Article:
9. Carolina 31, Ohio State 28, 2002 Outback Bowl, (2001) – It was déjà vu all over again, as the Gamecocks and Buckeyes battled in Tampa for the second straight year. This game was actually more thrilling than the previous one, as Daniel Weaver’s 42-yard field goal as time expired barely crossed the crossbar. Carolina led 28-0 before Ohio State stormed back. The nine wins during the 2001 season are the second most in Carolina history.
10. Clemson 29, Carolina 7, (2004) – Following an embarrassing season-ending loss to Clemson to cap off consecutive disappointing 5-7 seasons, Holtz made significant staff changes. The changes worked, as the Gamecocks were once again bowl eligible. However, bad feelings from the previous season’s blowout led to increased tensions early in the game. Extra shoving throughout the game turned to a sideline clearing brawl in the fourth quarter. The enduring image of the game was Clemson’s Yusef Kelly kicking at the bare head of Carolina’s Woodly Telfort as Telfort lay face down on the ground. The fight, just a day after the brawl between the NBA’s Pacers and Pistons, left a black mark on both programs, which declined bowl invitations.
11. Carolina 16, Tennessee 15, (2005) – The Gamecocks notched their first ever win in Knoxville on Josh Brown’s 49 yard field goal with 2:45 remaining. Steve Spurrier continued his dominance of Tennessee great Peyton Manning. Manning never beat Spurrier in college or the NFL, and the Vols lost again on the night #23 ranked Tennessee retired his jersey.
12. Carolina 30, Florida 22, (2005) – It was the first game between Spurrier and the program he built at his alma mater. The Gamecocks jumped out early and held on to defeat #12 Florida for the first time since 1939. The win also gave Carolina five straight conference wins and secured a second place finish in the SEC East, both program bests.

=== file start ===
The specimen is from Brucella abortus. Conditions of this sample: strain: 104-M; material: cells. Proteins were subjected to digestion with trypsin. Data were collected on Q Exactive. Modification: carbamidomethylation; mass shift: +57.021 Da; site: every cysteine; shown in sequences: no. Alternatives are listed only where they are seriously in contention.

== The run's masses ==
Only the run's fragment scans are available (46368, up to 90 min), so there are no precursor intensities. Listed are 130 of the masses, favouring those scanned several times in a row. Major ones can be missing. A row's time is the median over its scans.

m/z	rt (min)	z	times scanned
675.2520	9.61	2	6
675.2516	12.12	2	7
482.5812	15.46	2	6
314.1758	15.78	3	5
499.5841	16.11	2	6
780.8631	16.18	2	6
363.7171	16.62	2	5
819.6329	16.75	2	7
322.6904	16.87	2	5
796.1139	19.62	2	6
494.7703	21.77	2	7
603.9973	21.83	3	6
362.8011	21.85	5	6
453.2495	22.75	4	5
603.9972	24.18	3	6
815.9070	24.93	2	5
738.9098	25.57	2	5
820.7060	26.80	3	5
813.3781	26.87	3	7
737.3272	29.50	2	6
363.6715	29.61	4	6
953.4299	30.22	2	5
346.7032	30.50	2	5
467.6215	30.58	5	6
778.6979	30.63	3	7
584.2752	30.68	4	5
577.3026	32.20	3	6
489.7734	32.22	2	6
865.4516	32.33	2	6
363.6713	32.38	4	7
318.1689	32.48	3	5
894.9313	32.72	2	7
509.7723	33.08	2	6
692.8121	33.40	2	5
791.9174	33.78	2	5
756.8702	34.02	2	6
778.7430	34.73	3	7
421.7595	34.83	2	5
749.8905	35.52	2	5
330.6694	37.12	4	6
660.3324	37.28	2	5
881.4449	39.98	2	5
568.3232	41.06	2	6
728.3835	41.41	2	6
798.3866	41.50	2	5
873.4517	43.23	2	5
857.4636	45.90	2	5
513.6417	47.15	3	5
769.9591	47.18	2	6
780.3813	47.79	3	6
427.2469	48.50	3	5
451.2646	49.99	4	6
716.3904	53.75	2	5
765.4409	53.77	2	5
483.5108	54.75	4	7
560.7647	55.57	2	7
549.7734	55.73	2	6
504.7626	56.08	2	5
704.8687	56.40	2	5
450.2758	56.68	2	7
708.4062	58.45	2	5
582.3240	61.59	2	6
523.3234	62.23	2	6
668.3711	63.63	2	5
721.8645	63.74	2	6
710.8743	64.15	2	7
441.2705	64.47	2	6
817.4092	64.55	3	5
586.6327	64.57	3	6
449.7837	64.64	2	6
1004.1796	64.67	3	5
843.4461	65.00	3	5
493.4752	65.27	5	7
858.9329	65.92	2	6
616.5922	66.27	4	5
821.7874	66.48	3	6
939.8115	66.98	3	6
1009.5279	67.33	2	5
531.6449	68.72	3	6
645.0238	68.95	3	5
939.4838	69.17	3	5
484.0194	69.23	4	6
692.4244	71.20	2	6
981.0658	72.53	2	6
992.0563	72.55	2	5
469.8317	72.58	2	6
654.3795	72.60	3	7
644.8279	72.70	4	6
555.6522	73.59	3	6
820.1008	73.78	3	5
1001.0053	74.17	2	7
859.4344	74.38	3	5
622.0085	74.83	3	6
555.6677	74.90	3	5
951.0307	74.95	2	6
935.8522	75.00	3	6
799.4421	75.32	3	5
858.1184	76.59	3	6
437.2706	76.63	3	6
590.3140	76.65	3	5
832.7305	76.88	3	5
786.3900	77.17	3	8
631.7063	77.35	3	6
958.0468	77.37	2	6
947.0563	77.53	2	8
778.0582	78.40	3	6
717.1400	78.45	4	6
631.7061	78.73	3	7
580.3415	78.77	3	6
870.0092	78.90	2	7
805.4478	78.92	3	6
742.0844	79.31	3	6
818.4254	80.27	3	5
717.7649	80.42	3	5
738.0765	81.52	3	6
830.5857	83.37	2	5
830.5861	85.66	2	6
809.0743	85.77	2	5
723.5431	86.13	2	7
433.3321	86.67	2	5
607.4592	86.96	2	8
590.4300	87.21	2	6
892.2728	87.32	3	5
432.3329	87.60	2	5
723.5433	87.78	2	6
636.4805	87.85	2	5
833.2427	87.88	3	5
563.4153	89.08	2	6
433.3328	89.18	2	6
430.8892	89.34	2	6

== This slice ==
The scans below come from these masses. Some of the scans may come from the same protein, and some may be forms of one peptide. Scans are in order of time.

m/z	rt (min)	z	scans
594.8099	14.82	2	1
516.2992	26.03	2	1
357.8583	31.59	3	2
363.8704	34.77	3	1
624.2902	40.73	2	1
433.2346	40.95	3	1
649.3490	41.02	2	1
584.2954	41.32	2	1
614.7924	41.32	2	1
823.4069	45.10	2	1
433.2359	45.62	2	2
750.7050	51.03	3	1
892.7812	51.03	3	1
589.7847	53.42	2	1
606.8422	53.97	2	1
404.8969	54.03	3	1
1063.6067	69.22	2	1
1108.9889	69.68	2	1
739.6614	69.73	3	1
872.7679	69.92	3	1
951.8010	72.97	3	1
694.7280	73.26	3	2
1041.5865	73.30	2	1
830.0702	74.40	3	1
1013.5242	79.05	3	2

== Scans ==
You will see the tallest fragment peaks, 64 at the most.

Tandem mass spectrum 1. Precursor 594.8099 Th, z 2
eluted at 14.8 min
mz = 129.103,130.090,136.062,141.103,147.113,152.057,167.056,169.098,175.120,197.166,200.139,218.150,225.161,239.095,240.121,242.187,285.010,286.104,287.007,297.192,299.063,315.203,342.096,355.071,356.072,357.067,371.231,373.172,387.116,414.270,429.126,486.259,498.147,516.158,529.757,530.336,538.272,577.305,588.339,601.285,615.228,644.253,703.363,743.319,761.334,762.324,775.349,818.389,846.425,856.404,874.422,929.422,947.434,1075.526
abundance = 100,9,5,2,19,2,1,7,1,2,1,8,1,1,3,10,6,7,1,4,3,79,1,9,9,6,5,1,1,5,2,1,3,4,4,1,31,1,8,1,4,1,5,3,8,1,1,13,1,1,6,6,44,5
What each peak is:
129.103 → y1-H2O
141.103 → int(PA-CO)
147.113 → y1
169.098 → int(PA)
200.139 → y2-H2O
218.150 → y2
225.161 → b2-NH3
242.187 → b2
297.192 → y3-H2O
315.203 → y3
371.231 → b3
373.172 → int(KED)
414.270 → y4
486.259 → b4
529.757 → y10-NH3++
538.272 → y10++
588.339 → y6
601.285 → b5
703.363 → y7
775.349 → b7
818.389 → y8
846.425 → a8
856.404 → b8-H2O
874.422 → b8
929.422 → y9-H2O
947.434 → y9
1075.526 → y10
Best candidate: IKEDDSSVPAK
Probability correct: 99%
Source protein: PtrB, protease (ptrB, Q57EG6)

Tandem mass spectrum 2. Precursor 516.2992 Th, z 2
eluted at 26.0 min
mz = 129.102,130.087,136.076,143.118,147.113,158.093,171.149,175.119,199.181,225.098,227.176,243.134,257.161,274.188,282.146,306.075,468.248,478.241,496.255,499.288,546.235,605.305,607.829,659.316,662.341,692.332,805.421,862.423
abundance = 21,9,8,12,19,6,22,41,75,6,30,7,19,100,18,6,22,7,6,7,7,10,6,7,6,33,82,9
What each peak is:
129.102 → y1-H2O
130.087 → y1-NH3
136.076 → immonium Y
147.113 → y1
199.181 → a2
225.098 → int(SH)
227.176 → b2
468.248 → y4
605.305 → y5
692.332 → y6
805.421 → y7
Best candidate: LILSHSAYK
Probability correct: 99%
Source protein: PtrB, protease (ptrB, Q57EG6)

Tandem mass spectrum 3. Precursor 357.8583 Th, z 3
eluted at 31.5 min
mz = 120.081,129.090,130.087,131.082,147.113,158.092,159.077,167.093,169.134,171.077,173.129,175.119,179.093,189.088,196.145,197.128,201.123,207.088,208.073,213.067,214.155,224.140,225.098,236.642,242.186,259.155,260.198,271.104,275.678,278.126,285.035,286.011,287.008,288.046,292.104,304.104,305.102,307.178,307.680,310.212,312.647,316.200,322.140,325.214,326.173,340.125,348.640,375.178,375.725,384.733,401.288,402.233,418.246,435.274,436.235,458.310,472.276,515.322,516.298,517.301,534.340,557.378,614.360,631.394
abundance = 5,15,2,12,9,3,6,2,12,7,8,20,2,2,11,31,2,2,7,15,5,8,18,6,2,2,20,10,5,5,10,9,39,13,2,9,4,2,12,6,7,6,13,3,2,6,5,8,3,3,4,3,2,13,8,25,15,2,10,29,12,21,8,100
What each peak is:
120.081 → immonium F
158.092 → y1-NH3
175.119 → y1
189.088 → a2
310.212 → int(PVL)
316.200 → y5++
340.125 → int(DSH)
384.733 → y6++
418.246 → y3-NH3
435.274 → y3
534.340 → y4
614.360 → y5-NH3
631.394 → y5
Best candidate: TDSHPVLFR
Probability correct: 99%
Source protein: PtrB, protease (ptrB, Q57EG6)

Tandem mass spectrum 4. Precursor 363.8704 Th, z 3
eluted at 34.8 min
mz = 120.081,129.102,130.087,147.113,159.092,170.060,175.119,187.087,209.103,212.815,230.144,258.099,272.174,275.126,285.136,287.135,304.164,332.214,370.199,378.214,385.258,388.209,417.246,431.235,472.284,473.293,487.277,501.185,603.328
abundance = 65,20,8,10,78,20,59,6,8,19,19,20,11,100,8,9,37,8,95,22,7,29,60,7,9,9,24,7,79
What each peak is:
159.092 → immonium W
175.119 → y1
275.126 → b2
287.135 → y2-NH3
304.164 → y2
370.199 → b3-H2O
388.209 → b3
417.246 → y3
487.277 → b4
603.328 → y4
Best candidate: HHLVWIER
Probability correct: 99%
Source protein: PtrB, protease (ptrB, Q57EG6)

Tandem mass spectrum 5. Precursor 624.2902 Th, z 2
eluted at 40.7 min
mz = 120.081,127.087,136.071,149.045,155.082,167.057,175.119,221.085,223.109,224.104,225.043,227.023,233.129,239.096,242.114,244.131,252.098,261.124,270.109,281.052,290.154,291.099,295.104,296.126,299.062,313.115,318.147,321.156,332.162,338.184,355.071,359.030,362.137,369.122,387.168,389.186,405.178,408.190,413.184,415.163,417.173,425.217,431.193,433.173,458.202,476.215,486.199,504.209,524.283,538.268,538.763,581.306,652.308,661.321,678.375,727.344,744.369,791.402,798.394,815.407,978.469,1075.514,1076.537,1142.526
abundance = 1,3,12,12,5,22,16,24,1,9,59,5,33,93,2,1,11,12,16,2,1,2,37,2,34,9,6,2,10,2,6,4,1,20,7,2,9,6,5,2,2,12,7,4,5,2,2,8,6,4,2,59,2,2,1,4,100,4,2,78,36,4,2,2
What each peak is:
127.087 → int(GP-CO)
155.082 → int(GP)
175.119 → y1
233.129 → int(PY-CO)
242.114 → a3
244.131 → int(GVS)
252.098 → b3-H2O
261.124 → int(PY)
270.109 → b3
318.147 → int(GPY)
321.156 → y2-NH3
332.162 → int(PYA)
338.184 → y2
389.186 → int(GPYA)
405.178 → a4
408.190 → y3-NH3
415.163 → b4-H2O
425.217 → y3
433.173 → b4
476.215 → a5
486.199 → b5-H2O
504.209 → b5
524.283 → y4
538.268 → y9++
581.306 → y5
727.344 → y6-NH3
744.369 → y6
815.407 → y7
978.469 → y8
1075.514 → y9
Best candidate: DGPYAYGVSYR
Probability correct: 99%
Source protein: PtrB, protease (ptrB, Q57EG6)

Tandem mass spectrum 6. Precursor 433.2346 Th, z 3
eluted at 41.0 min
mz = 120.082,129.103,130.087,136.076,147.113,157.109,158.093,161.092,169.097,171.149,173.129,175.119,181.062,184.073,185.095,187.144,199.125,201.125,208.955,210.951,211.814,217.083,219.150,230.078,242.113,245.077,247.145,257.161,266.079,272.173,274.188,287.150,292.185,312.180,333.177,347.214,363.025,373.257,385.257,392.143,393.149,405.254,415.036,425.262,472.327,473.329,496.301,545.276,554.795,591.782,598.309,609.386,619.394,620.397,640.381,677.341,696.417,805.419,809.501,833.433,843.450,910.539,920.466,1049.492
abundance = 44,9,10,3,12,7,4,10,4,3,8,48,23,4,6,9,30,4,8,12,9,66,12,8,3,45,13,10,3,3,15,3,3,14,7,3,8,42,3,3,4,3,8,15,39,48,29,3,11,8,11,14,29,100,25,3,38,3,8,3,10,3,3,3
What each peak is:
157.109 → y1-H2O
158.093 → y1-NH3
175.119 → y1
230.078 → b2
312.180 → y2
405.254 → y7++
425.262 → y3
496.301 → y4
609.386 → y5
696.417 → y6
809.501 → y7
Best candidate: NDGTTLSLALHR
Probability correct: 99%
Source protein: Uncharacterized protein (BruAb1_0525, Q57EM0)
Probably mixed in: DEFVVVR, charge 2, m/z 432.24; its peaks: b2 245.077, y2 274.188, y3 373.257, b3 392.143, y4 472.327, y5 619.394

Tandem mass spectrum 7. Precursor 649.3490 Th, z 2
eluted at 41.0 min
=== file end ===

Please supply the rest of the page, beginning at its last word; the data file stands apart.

13. Carolina 31, Clemson 28, (2006) – The win snapped a four game losing streak to the Tigers, but more importantly, it laid the groundwork for a culture change. The Gamecocks took their first lead of this back-and-forth game when Ryan Succop nailed a 35-yard field-goal midway through the fourth quarter. That kick proved to be the winning points, and after the game, Spurrier said he hoped the victory erased “whatever bad things happened to South Carolina football.” Spurrier may have been overstating things a bit, but the win was part of a season-ending three-game winning streak that propelled Carolina toward a top ten recruiting class. That class is expected to make its presence felt this season and in the coming years.
14. Carolina 44, Houston 36, 2006 Liberty Bowl, (2006) – The most recent of the Gamecocks’ four bowl wins saw an offensive shootout. Blake Mitchell threw for 323 yards and tied a Liberty Bowl record with four touchdowns as he won MVP honors.
15. Carolina 38, Kentucky 23, (2007) – It was billed as the biggest home game since the mid-80s. #8 ranked Kentucky visited 11th ranked Carolina in front of a Thursday night ESPN television audience. After a thunderstorm drenched Williams-Brice Stadium right before the game Eric Norwood and the Gamecock defense stole the show and ended Kentucky quarterback Andre Woodson’s Heisman campaign. The win catapulted Carolina into the national title picture, if only for a couple of weeks.
16. Vanderbilt 17, Carolina 6, (2007) – The Gamecocks’ season came crashing down against the Commodores. Carolina was ranked #6 in the country, its highest ranking since 1984; Vanderbilt was supposed to put up only a minor challenge. Instead, Carolina came out flat and fell behind early. The Gamecocks never got into the game, and the loss started a season ending five game losing streak that saw USC finish 6-6 and miss out on a bowl game.
This is my take on the sixteen most important games of the SEC era for South Carolina. There are certainly other important games, for better or worse. Which games would you add, and what games would you take out?
To discuss this article, visit The Cockpit, our free forum, or The Golden Spur, our premium forum.